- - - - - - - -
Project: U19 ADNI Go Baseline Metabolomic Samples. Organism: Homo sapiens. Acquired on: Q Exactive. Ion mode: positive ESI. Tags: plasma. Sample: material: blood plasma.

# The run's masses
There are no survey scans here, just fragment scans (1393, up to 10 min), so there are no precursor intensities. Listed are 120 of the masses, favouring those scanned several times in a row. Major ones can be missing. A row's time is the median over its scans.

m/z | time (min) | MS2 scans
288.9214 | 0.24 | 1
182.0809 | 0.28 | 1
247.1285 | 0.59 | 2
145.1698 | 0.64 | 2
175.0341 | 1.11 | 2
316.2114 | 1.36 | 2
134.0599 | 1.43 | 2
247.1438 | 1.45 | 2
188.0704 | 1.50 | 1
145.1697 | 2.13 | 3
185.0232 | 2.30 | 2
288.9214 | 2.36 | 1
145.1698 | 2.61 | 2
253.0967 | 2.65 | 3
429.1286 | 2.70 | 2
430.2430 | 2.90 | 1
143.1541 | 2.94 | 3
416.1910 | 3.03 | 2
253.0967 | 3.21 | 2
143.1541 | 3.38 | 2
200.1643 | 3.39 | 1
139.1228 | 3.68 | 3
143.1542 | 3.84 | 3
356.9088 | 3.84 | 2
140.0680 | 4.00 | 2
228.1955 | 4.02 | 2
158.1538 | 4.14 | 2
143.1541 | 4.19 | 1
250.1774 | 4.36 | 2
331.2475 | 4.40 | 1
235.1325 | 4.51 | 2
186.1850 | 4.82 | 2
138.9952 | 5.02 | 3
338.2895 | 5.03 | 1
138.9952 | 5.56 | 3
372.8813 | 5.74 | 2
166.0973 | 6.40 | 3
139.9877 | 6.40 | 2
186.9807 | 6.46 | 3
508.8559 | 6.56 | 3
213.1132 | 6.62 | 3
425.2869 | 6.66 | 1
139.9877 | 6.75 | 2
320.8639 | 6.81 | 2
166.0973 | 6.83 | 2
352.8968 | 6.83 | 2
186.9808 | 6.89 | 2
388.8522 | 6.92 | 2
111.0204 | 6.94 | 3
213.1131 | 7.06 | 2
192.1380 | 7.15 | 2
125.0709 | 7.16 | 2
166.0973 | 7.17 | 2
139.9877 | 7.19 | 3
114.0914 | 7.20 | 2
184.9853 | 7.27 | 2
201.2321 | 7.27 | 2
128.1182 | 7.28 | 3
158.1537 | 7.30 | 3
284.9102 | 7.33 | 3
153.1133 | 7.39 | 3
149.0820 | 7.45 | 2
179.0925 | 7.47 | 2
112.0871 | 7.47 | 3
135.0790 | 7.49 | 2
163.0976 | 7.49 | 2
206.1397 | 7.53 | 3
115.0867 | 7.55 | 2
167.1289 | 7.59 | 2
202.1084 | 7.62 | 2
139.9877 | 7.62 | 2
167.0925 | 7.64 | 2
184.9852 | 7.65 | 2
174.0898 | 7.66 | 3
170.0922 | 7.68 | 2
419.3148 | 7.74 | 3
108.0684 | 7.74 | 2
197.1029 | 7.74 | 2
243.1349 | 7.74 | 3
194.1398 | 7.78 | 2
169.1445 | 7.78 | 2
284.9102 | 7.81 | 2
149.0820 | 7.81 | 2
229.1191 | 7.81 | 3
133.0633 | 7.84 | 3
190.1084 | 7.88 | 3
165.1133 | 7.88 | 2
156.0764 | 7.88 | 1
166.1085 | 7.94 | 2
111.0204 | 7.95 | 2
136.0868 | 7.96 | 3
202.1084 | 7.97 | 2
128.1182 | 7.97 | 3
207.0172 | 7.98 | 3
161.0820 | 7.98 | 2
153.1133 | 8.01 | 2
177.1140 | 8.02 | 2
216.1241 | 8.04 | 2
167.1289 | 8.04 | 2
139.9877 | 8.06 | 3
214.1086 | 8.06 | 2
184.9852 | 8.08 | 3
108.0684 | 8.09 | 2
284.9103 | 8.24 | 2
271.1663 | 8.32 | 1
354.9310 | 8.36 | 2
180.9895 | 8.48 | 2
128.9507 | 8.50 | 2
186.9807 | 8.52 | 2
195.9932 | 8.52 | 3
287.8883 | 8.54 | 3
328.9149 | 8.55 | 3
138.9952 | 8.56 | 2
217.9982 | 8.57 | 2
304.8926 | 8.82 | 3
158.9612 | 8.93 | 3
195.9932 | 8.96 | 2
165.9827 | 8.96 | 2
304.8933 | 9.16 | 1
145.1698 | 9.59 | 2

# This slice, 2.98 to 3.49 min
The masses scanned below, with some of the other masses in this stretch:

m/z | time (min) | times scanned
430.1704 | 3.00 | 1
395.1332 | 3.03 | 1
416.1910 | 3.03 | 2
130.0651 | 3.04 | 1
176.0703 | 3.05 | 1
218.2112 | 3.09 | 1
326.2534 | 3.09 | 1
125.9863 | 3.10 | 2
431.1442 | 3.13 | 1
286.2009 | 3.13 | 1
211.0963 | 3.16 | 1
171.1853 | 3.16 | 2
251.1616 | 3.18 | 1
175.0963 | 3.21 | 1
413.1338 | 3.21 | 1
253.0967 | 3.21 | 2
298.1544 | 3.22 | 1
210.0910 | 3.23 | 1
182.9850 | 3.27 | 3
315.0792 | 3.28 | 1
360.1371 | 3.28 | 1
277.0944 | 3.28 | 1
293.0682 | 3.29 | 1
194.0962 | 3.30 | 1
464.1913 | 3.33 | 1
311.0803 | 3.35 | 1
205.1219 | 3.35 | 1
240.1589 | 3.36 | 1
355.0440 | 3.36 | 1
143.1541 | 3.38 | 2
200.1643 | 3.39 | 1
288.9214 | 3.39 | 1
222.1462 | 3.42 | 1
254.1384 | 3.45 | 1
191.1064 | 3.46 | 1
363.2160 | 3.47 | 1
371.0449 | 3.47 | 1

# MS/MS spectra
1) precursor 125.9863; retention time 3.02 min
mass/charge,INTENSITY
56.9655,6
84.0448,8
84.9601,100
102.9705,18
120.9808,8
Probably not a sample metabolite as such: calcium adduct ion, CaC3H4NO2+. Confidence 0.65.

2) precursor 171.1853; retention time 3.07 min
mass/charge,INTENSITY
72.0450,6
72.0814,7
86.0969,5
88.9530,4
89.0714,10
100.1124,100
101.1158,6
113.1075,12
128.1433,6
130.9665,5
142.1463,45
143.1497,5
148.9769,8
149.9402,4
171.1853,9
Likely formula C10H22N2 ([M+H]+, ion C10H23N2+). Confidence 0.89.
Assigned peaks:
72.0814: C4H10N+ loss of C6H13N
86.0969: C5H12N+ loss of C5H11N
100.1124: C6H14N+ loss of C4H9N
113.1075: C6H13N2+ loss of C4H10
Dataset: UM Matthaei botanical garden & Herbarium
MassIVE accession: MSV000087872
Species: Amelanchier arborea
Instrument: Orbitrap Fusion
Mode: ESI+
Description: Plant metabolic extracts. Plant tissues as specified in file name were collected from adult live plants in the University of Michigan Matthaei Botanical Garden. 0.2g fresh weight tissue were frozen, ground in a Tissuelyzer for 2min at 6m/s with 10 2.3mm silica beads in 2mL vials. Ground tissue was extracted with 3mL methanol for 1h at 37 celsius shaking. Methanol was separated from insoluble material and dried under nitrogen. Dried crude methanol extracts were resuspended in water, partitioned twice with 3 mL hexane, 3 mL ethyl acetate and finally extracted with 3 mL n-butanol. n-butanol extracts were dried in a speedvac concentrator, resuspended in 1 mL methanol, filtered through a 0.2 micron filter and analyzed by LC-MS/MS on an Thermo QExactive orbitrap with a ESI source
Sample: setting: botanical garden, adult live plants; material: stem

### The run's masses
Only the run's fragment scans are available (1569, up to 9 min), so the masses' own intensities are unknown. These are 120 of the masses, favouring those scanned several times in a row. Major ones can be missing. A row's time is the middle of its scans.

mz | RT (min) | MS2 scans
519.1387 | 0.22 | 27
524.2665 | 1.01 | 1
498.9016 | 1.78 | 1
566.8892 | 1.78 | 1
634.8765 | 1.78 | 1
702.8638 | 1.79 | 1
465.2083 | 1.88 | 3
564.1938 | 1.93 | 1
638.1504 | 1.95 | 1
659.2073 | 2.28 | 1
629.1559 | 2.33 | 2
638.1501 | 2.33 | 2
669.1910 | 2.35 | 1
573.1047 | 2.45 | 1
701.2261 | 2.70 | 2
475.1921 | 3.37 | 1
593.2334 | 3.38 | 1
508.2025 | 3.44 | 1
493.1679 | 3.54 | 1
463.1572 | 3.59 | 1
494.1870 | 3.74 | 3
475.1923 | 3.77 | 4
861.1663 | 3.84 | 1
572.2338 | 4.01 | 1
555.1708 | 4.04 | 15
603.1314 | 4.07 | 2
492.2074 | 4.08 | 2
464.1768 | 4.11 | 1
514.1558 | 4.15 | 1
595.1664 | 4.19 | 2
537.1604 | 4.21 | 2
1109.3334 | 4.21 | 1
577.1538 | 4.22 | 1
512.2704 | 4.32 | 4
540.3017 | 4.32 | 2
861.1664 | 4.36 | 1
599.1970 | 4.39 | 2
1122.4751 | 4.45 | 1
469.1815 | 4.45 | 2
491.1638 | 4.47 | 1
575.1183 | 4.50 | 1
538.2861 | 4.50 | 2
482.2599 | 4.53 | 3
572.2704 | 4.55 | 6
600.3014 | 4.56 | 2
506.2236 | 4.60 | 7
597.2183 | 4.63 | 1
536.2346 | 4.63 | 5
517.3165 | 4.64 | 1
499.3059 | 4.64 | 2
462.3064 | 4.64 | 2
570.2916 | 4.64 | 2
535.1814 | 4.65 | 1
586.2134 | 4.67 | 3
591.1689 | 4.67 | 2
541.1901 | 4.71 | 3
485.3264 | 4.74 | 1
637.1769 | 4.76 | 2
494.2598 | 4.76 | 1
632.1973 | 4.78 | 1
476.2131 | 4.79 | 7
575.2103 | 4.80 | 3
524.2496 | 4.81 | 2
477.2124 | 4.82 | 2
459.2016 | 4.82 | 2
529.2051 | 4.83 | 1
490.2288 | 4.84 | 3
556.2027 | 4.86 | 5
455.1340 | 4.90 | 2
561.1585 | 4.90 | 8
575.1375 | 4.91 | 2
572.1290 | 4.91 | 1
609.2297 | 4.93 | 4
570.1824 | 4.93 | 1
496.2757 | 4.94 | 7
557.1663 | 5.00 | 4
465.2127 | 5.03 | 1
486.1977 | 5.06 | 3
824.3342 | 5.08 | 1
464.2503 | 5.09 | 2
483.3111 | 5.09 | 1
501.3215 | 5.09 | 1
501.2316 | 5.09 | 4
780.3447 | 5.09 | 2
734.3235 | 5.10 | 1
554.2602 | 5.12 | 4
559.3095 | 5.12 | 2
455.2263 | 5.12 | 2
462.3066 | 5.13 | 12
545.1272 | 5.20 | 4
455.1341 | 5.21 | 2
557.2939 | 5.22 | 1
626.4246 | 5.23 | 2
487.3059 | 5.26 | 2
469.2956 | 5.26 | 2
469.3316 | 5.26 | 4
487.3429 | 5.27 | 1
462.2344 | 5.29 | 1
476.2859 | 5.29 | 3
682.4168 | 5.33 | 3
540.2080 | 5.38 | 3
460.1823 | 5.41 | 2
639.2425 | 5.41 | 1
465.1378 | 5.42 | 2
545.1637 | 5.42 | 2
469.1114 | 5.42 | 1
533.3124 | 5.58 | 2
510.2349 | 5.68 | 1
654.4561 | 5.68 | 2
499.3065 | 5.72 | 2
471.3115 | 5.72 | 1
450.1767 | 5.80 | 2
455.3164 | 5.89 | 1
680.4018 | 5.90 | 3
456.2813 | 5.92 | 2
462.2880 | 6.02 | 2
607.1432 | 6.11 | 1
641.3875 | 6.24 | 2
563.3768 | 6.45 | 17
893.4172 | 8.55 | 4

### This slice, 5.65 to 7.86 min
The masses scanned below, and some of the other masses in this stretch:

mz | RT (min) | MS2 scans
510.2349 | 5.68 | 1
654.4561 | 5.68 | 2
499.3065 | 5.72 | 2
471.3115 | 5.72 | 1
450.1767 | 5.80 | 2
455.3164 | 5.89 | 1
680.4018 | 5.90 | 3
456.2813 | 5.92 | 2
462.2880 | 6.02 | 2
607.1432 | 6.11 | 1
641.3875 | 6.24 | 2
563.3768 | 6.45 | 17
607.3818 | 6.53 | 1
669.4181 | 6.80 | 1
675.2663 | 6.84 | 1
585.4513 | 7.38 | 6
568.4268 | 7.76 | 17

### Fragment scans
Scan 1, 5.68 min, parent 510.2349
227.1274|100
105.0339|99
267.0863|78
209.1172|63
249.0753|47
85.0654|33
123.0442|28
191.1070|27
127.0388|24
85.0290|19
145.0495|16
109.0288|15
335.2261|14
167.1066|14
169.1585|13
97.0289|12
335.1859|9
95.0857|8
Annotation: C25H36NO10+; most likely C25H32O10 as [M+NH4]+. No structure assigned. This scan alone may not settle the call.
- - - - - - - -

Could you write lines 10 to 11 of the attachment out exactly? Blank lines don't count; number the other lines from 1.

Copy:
316.2114 | 1.36 | 2
134.0599 | 1.43 | 2